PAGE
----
An alarming number of children – about 67 percent nationwide and more than 80 percent of those from low-income families – are not proficient readers by the end of third grade. This has significant and long-term consequences not only for each of those children, but for their communities and our nation as a whole. If left unchecked, this problem will undermine efforts to end intergenerational poverty, close the achievement gap and reduce high school dropout rates. Far fewer of the next generation will be prepared to succeed in a global economy, participate in higher education or enter military and civilian service.
The Campaign for Grade-Level Reading was launched to reverse this potentially catastrophic trend by supporting common-sense solutions at the federal, state and local levels. In communities nationwide, the Campaign works within three solution areas proven to move the needle on third grade reading proficiency:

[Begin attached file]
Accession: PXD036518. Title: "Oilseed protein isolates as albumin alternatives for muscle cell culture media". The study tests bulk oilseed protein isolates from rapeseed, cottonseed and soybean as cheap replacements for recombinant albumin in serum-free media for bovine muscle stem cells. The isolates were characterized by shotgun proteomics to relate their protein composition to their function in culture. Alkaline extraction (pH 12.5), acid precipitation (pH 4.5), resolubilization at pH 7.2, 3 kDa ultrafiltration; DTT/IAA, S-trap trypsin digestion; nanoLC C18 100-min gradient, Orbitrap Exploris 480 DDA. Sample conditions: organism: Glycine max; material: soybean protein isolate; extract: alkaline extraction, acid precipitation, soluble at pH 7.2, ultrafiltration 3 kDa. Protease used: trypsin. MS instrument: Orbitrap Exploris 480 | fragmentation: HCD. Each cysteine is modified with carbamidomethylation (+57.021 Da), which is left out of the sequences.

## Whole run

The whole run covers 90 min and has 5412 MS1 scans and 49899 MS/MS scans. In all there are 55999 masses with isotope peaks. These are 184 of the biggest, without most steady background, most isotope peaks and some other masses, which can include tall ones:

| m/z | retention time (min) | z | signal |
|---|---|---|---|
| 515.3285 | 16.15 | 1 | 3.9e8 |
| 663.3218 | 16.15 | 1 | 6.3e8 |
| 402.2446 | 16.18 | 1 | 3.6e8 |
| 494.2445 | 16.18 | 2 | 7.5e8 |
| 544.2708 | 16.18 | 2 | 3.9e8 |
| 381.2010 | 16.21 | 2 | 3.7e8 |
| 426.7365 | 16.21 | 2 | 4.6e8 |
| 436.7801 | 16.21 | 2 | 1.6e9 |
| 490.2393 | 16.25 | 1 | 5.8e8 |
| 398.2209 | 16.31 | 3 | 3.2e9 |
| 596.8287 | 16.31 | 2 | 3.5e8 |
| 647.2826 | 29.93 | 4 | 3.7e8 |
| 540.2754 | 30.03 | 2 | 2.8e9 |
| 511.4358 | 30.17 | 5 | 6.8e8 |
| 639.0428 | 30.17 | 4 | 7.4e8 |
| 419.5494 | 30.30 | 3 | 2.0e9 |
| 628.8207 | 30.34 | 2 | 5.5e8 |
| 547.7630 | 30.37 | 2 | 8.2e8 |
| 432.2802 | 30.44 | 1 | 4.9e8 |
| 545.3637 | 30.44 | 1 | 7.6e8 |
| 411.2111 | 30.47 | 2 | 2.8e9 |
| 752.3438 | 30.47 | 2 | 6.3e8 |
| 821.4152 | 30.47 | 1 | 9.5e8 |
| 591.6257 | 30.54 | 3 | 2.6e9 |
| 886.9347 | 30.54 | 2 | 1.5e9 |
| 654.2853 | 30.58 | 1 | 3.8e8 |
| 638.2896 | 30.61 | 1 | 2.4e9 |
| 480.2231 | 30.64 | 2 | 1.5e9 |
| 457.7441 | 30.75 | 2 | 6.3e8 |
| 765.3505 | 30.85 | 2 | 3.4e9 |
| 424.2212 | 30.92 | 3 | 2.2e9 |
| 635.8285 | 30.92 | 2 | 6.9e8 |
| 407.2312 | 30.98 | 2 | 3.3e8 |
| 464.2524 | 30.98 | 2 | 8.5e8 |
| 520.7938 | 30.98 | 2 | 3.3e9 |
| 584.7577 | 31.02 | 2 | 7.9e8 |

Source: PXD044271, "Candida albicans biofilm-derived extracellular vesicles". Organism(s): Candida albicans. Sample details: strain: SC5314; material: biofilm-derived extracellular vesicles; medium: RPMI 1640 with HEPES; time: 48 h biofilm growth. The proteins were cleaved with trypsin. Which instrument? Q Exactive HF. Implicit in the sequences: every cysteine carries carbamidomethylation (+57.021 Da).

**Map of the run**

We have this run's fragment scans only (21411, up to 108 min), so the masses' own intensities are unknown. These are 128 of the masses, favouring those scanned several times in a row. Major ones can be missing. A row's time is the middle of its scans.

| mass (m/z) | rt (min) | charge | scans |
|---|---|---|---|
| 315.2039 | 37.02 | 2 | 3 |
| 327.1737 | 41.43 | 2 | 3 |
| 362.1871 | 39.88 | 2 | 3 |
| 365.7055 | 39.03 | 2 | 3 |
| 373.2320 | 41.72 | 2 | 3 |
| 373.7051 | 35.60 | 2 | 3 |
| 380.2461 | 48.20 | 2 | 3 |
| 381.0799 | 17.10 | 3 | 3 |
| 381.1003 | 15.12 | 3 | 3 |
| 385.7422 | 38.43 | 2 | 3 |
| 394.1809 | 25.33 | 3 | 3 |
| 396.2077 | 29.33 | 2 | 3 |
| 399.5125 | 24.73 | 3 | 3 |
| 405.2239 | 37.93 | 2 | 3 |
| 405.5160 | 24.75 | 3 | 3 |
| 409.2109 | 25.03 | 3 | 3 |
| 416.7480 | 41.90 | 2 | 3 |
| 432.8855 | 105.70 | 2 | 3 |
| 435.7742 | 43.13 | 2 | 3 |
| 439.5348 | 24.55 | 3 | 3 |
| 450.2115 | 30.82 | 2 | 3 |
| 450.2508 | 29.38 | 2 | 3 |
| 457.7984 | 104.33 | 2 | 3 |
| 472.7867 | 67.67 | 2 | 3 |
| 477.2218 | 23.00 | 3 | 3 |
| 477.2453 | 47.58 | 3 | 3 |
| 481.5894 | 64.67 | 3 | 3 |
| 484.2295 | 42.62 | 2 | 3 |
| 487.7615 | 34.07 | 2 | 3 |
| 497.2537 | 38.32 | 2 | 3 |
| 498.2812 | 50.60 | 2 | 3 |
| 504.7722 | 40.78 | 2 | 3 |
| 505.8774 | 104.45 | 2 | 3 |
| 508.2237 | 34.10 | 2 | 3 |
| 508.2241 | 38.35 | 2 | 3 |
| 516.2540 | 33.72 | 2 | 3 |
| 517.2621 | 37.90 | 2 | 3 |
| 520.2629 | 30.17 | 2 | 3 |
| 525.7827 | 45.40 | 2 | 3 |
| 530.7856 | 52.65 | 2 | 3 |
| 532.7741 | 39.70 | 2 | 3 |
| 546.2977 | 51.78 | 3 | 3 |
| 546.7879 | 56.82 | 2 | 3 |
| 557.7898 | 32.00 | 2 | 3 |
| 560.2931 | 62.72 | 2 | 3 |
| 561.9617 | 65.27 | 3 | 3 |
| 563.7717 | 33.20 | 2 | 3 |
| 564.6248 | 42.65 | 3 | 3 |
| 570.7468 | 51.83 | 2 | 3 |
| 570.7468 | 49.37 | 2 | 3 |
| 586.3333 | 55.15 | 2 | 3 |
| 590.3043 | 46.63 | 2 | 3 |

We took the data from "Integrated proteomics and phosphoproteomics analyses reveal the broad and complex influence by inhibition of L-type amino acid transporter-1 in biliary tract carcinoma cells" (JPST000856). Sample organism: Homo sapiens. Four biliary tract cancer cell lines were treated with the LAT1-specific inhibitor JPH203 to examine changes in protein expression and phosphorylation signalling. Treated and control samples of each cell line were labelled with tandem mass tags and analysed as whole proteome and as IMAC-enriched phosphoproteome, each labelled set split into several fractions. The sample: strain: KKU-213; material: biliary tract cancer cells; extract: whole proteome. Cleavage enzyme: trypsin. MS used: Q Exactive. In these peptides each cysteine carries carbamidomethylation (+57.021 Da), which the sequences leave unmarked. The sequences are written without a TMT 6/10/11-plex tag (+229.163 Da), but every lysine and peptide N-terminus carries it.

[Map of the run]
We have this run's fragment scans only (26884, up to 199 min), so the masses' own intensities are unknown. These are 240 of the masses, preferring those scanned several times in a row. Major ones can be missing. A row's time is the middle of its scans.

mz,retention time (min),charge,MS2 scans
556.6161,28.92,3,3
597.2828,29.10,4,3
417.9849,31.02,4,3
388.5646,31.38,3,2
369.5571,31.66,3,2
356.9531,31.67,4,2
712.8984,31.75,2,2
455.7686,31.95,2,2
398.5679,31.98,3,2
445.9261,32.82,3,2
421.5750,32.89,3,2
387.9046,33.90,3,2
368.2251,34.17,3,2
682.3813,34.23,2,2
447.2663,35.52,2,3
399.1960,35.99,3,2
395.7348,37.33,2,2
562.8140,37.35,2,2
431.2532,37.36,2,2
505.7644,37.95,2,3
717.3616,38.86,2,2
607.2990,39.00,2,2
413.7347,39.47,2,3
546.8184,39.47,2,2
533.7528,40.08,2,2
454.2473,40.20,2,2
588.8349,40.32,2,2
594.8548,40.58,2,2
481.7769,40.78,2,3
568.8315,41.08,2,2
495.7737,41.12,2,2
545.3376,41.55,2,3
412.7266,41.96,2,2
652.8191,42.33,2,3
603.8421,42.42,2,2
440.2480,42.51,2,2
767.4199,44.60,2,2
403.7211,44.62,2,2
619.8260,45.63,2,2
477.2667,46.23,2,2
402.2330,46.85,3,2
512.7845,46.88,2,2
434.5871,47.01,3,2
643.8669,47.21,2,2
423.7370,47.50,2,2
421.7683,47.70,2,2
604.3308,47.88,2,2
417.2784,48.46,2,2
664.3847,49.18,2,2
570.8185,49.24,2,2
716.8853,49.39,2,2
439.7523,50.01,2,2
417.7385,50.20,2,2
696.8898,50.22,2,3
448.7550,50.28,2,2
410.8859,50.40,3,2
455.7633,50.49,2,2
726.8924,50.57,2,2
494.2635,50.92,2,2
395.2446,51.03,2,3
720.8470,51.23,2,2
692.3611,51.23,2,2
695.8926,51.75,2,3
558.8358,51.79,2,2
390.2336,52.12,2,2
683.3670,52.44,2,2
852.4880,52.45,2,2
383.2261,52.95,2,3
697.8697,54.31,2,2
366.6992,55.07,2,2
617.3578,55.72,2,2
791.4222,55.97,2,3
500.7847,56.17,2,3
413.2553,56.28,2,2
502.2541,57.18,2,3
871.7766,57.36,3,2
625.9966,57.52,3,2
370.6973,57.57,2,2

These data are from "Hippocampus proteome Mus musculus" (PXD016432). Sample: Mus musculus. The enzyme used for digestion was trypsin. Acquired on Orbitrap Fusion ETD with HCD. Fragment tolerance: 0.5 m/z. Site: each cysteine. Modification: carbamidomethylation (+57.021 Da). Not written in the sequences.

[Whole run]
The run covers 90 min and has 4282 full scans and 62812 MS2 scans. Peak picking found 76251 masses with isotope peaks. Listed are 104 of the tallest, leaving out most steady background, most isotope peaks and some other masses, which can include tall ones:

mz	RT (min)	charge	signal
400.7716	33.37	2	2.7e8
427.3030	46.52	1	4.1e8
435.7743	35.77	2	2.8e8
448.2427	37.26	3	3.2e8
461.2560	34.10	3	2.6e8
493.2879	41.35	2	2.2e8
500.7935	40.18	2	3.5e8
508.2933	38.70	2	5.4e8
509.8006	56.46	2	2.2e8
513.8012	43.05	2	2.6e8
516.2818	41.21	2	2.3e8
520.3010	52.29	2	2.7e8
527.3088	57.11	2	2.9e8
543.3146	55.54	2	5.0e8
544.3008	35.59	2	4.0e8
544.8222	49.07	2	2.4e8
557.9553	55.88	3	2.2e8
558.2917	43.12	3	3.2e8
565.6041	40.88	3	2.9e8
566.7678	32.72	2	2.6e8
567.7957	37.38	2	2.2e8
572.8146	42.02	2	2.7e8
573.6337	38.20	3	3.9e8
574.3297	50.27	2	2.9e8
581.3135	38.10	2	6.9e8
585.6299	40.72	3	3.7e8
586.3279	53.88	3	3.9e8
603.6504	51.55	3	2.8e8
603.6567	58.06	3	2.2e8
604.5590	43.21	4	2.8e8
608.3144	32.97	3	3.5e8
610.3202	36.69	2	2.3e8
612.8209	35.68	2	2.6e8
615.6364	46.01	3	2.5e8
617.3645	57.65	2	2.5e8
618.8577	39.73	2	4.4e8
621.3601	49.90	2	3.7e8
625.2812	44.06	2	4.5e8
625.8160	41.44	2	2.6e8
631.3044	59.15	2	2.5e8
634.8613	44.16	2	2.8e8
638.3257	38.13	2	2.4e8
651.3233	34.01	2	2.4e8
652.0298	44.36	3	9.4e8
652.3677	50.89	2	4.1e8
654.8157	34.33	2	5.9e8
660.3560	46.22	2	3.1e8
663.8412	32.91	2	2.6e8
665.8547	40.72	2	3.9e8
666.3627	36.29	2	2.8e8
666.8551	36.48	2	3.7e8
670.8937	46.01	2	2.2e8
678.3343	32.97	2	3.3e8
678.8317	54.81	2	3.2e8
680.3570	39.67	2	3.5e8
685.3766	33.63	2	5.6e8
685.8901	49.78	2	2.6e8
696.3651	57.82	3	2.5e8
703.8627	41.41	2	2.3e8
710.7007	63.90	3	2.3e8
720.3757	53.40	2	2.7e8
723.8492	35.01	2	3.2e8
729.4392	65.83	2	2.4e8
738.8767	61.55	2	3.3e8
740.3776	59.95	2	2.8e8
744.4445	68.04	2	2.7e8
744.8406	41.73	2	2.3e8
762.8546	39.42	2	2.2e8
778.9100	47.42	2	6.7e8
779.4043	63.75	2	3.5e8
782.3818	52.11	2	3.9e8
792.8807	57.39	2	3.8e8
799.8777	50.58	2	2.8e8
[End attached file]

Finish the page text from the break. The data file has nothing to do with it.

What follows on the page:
The Campaign for Grade-Level Reading is a collaborative effort by foundations, nonprofit partners, business leaders, government agencies, states and communities across the nation to ensure that more children in low-income families succeed in school and graduate prepared for college, a career and a life of active citizenship. The Campaign focuses on an important predictor of school success and high school graduation: grade-level reading by the end of third grade.
Research shows that proficiency in reading by the end of third grade enables students to shift from learning to read to reading to learn and to master the more complex subject matter they encounter in the fourth grade curriculum. Most students who fail to reach this critical milestone falter in the later grades and often drop out before earning a high school diploma. Yet two-thirds of U.S. fourth graders are not proficient readers, according to national reading assessment data. This disturbing statistic is made even worse by the fact that more than four out of every five low-income students miss this critical milestone.